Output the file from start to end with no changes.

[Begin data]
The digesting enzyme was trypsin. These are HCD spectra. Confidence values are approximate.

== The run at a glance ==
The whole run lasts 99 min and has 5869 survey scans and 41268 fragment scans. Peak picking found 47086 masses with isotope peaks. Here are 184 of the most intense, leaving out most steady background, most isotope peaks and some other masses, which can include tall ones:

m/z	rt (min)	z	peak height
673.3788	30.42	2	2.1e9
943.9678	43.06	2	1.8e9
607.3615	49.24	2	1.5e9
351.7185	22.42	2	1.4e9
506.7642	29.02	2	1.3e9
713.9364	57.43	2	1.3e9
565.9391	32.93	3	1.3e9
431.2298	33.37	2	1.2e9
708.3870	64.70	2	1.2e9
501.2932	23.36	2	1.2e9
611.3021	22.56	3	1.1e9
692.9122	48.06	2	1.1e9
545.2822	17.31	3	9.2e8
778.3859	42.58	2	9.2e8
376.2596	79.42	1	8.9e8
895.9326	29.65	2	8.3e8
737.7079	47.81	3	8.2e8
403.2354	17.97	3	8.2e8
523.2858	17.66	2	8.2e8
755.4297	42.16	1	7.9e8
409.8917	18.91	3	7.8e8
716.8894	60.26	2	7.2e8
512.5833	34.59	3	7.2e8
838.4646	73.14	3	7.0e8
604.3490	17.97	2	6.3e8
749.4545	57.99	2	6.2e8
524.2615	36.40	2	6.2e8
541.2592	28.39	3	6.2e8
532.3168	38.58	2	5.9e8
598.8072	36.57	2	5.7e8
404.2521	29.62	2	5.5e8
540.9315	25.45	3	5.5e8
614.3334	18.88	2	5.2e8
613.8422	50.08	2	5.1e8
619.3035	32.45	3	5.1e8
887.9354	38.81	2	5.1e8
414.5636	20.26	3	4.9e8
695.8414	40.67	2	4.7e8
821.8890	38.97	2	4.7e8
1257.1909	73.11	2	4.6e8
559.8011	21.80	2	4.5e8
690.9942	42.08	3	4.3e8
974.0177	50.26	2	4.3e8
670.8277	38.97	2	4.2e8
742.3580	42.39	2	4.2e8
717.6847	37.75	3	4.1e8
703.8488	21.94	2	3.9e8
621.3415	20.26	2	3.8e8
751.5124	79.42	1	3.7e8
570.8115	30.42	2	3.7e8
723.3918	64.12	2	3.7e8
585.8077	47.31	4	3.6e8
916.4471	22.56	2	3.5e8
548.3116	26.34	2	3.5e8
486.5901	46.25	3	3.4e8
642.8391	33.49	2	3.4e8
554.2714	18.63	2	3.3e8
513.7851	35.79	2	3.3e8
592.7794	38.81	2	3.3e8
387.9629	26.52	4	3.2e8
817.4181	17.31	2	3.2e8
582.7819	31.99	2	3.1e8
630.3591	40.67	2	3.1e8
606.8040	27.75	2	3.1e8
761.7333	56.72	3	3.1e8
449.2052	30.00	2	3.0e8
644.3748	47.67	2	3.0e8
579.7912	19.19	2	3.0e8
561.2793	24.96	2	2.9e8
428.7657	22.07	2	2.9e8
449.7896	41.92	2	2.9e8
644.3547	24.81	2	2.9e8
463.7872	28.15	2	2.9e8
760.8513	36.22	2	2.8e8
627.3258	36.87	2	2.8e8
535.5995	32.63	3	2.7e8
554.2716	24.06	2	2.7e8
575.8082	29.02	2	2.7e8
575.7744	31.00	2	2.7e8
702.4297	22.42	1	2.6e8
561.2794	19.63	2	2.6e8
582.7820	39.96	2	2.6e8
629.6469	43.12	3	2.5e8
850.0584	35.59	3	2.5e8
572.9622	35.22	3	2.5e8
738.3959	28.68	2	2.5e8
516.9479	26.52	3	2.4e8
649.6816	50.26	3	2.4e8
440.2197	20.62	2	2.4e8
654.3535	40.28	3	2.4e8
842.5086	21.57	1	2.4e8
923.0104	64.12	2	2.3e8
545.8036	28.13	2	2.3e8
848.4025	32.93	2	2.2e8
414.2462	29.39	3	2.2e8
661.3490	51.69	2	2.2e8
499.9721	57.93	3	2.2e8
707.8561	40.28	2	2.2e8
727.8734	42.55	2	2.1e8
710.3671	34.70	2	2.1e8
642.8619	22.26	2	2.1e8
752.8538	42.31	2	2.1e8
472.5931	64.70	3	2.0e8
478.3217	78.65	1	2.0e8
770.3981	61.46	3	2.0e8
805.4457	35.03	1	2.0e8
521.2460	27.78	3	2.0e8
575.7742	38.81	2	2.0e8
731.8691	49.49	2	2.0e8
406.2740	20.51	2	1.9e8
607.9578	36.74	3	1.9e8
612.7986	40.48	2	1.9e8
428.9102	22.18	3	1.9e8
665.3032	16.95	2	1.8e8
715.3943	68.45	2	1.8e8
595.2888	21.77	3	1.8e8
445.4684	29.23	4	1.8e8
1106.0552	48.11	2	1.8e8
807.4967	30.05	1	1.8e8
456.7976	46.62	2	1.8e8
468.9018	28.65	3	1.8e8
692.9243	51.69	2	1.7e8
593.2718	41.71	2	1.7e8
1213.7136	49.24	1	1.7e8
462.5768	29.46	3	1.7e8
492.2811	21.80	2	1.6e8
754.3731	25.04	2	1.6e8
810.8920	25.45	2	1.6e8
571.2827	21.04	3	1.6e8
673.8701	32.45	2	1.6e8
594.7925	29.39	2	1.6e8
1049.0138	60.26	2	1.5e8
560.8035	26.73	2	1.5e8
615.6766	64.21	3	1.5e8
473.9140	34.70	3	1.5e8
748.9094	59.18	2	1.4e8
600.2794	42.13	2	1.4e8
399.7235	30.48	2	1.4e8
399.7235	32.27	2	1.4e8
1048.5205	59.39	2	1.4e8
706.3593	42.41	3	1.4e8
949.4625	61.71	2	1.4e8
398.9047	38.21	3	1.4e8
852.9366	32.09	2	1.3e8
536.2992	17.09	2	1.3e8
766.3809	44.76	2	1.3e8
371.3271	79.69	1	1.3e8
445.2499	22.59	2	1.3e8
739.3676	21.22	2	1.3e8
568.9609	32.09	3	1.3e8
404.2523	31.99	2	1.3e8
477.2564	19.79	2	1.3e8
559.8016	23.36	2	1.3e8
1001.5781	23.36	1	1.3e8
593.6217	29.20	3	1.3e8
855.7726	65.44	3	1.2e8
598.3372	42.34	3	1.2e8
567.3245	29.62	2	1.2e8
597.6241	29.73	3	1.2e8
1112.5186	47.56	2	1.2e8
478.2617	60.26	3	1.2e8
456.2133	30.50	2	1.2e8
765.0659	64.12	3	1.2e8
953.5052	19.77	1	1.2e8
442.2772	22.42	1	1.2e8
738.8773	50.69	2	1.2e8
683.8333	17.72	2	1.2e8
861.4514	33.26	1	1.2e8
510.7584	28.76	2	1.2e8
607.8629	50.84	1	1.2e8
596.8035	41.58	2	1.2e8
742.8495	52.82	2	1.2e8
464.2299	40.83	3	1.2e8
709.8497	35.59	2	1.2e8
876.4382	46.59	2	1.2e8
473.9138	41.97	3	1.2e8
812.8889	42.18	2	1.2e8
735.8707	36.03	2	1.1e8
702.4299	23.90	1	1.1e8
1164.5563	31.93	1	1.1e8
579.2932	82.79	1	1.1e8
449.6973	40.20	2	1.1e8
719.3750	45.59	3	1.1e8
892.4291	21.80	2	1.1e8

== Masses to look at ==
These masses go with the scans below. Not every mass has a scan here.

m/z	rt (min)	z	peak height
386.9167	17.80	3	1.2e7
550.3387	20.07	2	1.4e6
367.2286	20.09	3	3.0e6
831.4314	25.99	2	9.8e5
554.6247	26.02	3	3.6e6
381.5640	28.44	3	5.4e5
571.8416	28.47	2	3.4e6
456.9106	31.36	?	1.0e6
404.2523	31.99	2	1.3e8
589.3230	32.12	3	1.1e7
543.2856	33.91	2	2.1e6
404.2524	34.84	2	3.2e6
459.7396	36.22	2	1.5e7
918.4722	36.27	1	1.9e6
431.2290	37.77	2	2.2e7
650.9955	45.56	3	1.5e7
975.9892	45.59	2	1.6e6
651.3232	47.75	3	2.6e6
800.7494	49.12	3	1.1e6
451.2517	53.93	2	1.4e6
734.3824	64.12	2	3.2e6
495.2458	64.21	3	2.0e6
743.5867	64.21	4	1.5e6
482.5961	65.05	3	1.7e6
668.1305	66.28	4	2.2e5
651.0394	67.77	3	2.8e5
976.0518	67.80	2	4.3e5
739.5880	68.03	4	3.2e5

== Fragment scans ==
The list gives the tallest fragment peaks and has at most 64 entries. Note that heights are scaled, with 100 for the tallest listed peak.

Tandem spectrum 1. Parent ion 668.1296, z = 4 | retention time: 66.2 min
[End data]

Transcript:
The digesting enzyme was trypsin. These are HCD spectra. Confidence values are approximate.

== The run at a glance ==
The whole run lasts 99 min and has 5869 survey scans and 41268 fragment scans. Peak picking found 47086 masses with isotope peaks. Here are 184 of the most intense, leaving out most steady background, most isotope peaks and some other masses, which can include tall ones:

m/z	rt (min)	z	peak height
673.3788	30.42	2	2.1e9
943.9678	43.06	2	1.8e9
607.3615	49.24	2	1.5e9
351.7185	22.42	2	1.4e9
506.7642	29.02	2	1.3e9
713.9364	57.43	2	1.3e9
565.9391	32.93	3	1.3e9
431.2298	33.37	2	1.2e9
708.3870	64.70	2	1.2e9
501.2932	23.36	2	1.2e9
611.3021	22.56	3	1.1e9
692.9122	48.06	2	1.1e9
545.2822	17.31	3	9.2e8
778.3859	42.58	2	9.2e8
376.2596	79.42	1	8.9e8
895.9326	29.65	2	8.3e8
737.7079	47.81	3	8.2e8
403.2354	17.97	3	8.2e8
523.2858	17.66	2	8.2e8
755.4297	42.16	1	7.9e8
409.8917	18.91	3	7.8e8
716.8894	60.26	2	7.2e8
512.5833	34.59	3	7.2e8
838.4646	73.14	3	7.0e8
604.3490	17.97	2	6.3e8
749.4545	57.99	2	6.2e8
524.2615	36.40	2	6.2e8
541.2592	28.39	3	6.2e8
532.3168	38.58	2	5.9e8
598.8072	36.57	2	5.7e8
404.2521	29.62	2	5.5e8
540.9315	25.45	3	5.5e8
614.3334	18.88	2	5.2e8
613.8422	50.08	2	5.1e8
619.3035	32.45	3	5.1e8
887.9354	38.81	2	5.1e8
414.5636	20.26	3	4.9e8
695.8414	40.67	2	4.7e8
821.8890	38.97	2	4.7e8
1257.1909	73.11	2	4.6e8
559.8011	21.80	2	4.5e8
690.9942	42.08	3	4.3e8
974.0177	50.26	2	4.3e8
670.8277	38.97	2	4.2e8
742.3580	42.39	2	4.2e8
717.6847	37.75	3	4.1e8
703.8488	21.94	2	3.9e8
621.3415	20.26	2	3.8e8
751.5124	79.42	1	3.7e8
570.8115	30.42	2	3.7e8
723.3918	64.12	2	3.7e8
585.8077	47.31	4	3.6e8
916.4471	22.56	2	3.5e8
548.3116	26.34	2	3.5e8
486.5901	46.25	3	3.4e8
642.8391	33.49	2	3.4e8
554.2714	18.63	2	3.3e8
513.7851	35.79	2	3.3e8
592.7794	38.81	2	3.3e8
387.9629	26.52	4	3.2e8
817.4181	17.31	2	3.2e8
582.7819	31.99	2	3.1e8
630.3591	40.67	2	3.1e8
606.8040	27.75	2	3.1e8
761.7333	56.72	3	3.1e8
449.2052	30.00	2	3.0e8
644.3748	47.67	2	3.0e8
579.7912	19.19	2	3.0e8
561.2793	24.96	2	2.9e8
428.7657	22.07	2	2.9e8
449.7896	41.92	2	2.9e8
644.3547	24.81	2	2.9e8
463.7872	28.15	2	2.9e8
760.8513	36.22	2	2.8e8
627.3258	36.87	2	2.8e8
535.5995	32.63	3	2.7e8
554.2716	24.06	2	2.7e8
575.8082	29.02	2	2.7e8
575.7744	31.00	2	2.7e8
702.4297	22.42	1	2.6e8
561.2794	19.63	2	2.6e8
582.7820	39.96	2	2.6e8
629.6469	43.12	3	2.5e8
850.0584	35.59	3	2.5e8
572.9622	35.22	3	2.5e8
738.3959	28.68	2	2.5e8
516.9479	26.52	3	2.4e8
649.6816	50.26	3	2.4e8
440.2197	20.62	2	2.4e8
654.3535	40.28	3	2.4e8
842.5086	21.57	1	2.4e8
923.0104	64.12	2	2.3e8
545.8036	28.13	2	2.3e8
848.4025	32.93	2	2.2e8
414.2462	29.39	3	2.2e8
661.3490	51.69	2	2.2e8
499.9721	57.93	3	2.2e8
707.8561	40.28	2	2.2e8
727.8734	42.55	2	2.1e8
710.3671	34.70	2	2.1e8
642.8619	22.26	2	2.1e8
752.8538	42.31	2	2.1e8
472.5931	64.70	3	2.0e8
478.3217	78.65	1	2.0e8
770.3981	61.46	3	2.0e8
805.4457	35.03	1	2.0e8
521.2460	27.78	3	2.0e8
575.7742	38.81	2	2.0e8
731.8691	49.49	2	2.0e8
406.2740	20.51	2	1.9e8
607.9578	36.74	3	1.9e8
612.7986	40.48	2	1.9e8
428.9102	22.18	3	1.9e8
665.3032	16.95	2	1.8e8
715.3943	68.45	2	1.8e8
595.2888	21.77	3	1.8e8
445.4684	29.23	4	1.8e8
1106.0552	48.11	2	1.8e8
807.4967	30.05	1	1.8e8
456.7976	46.62	2	1.8e8
468.9018	28.65	3	1.8e8
692.9243	51.69	2	1.7e8
593.2718	41.71	2	1.7e8
1213.7136	49.24	1	1.7e8
462.5768	29.46	3	1.7e8
492.2811	21.80	2	1.6e8
754.3731	25.04	2	1.6e8
810.8920	25.45	2	1.6e8
571.2827	21.04	3	1.6e8
673.8701	32.45	2	1.6e8
594.7925	29.39	2	1.6e8
1049.0138	60.26	2	1.5e8
560.8035	26.73	2	1.5e8
615.6766	64.21	3	1.5e8
473.9140	34.70	3	1.5e8
748.9094	59.18	2	1.4e8
600.2794	42.13	2	1.4e8
399.7235	30.48	2	1.4e8
399.7235	32.27	2	1.4e8
1048.5205	59.39	2	1.4e8
706.3593	42.41	3	1.4e8
949.4625	61.71	2	1.4e8
398.9047	38.21	3	1.4e8
852.9366	32.09	2	1.3e8
536.2992	17.09	2	1.3e8
766.3809	44.76	2	1.3e8
371.3271	79.69	1	1.3e8
445.2499	22.59	2	1.3e8
739.3676	21.22	2	1.3e8
568.9609	32.09	3	1.3e8
404.2523	31.99	2	1.3e8
477.2564	19.79	2	1.3e8
559.8016	23.36	2	1.3e8
1001.5781	23.36	1	1.3e8
593.6217	29.20	3	1.3e8
855.7726	65.44	3	1.2e8
598.3372	42.34	3	1.2e8
567.3245	29.62	2	1.2e8
597.6241	29.73	3	1.2e8
1112.5186	47.56	2	1.2e8
478.2617	60.26	3	1.2e8
456.2133	30.50	2	1.2e8
765.0659	64.12	3	1.2e8
953.5052	19.77	1	1.2e8
442.2772	22.42	1	1.2e8
738.8773	50.69	2	1.2e8
683.8333	17.72	2	1.2e8
861.4514	33.26	1	1.2e8
510.7584	28.76	2	1.2e8
607.8629	50.84	1	1.2e8
596.8035	41.58	2	1.2e8
742.8495	52.82	2	1.2e8
464.2299	40.83	3	1.2e8
709.8497	35.59	2	1.2e8
876.4382	46.59	2	1.2e8
473.9138	41.97	3	1.2e8
812.8889	42.18	2	1.2e8
735.8707	36.03	2	1.1e8
702.4299	23.90	1	1.1e8
1164.5563	31.93	1	1.1e8
579.2932	82.79	1	1.1e8
449.6973	40.20	2	1.1e8
719.3750	45.59	3	1.1e8
892.4291	21.80	2	1.1e8

== Masses to look at ==
These masses go with the scans below. Not every mass has a scan here.

m/z	rt (min)	z	peak height
386.9167	17.80	3	1.2e7
550.3387	20.07	2	1.4e6
367.2286	20.09	3	3.0e6
831.4314	25.99	2	9.8e5
554.6247	26.02	3	3.6e6
381.5640	28.44	3	5.4e5
571.8416	28.47	2	3.4e6
456.9106	31.36	?	1.0e6
404.2523	31.99	2	1.3e8
589.3230	32.12	3	1.1e7
543.2856	33.91	2	2.1e6
404.2524	34.84	2	3.2e6
459.7396	36.22	2	1.5e7
918.4722	36.27	1	1.9e6
431.2290	37.77	2	2.2e7
650.9955	45.56	3	1.5e7
975.9892	45.59	2	1.6e6
651.3232	47.75	3	2.6e6
800.7494	49.12	3	1.1e6
451.2517	53.93	2	1.4e6
734.3824	64.12	2	3.2e6
495.2458	64.21	3	2.0e6
743.5867	64.21	4	1.5e6
482.5961	65.05	3	1.7e6
668.1305	66.28	4	2.2e5
651.0394	67.77	3	2.8e5
976.0518	67.80	2	4.3e5
739.5880	68.03	4	3.2e5

== Fragment scans ==
The list gives the tallest fragment peaks and has at most 64 entries. Note that heights are scaled, with 100 for the tallest listed peak.

Tandem spectrum 1. Parent ion 668.1296, z = 4 | retention time: 66.2 min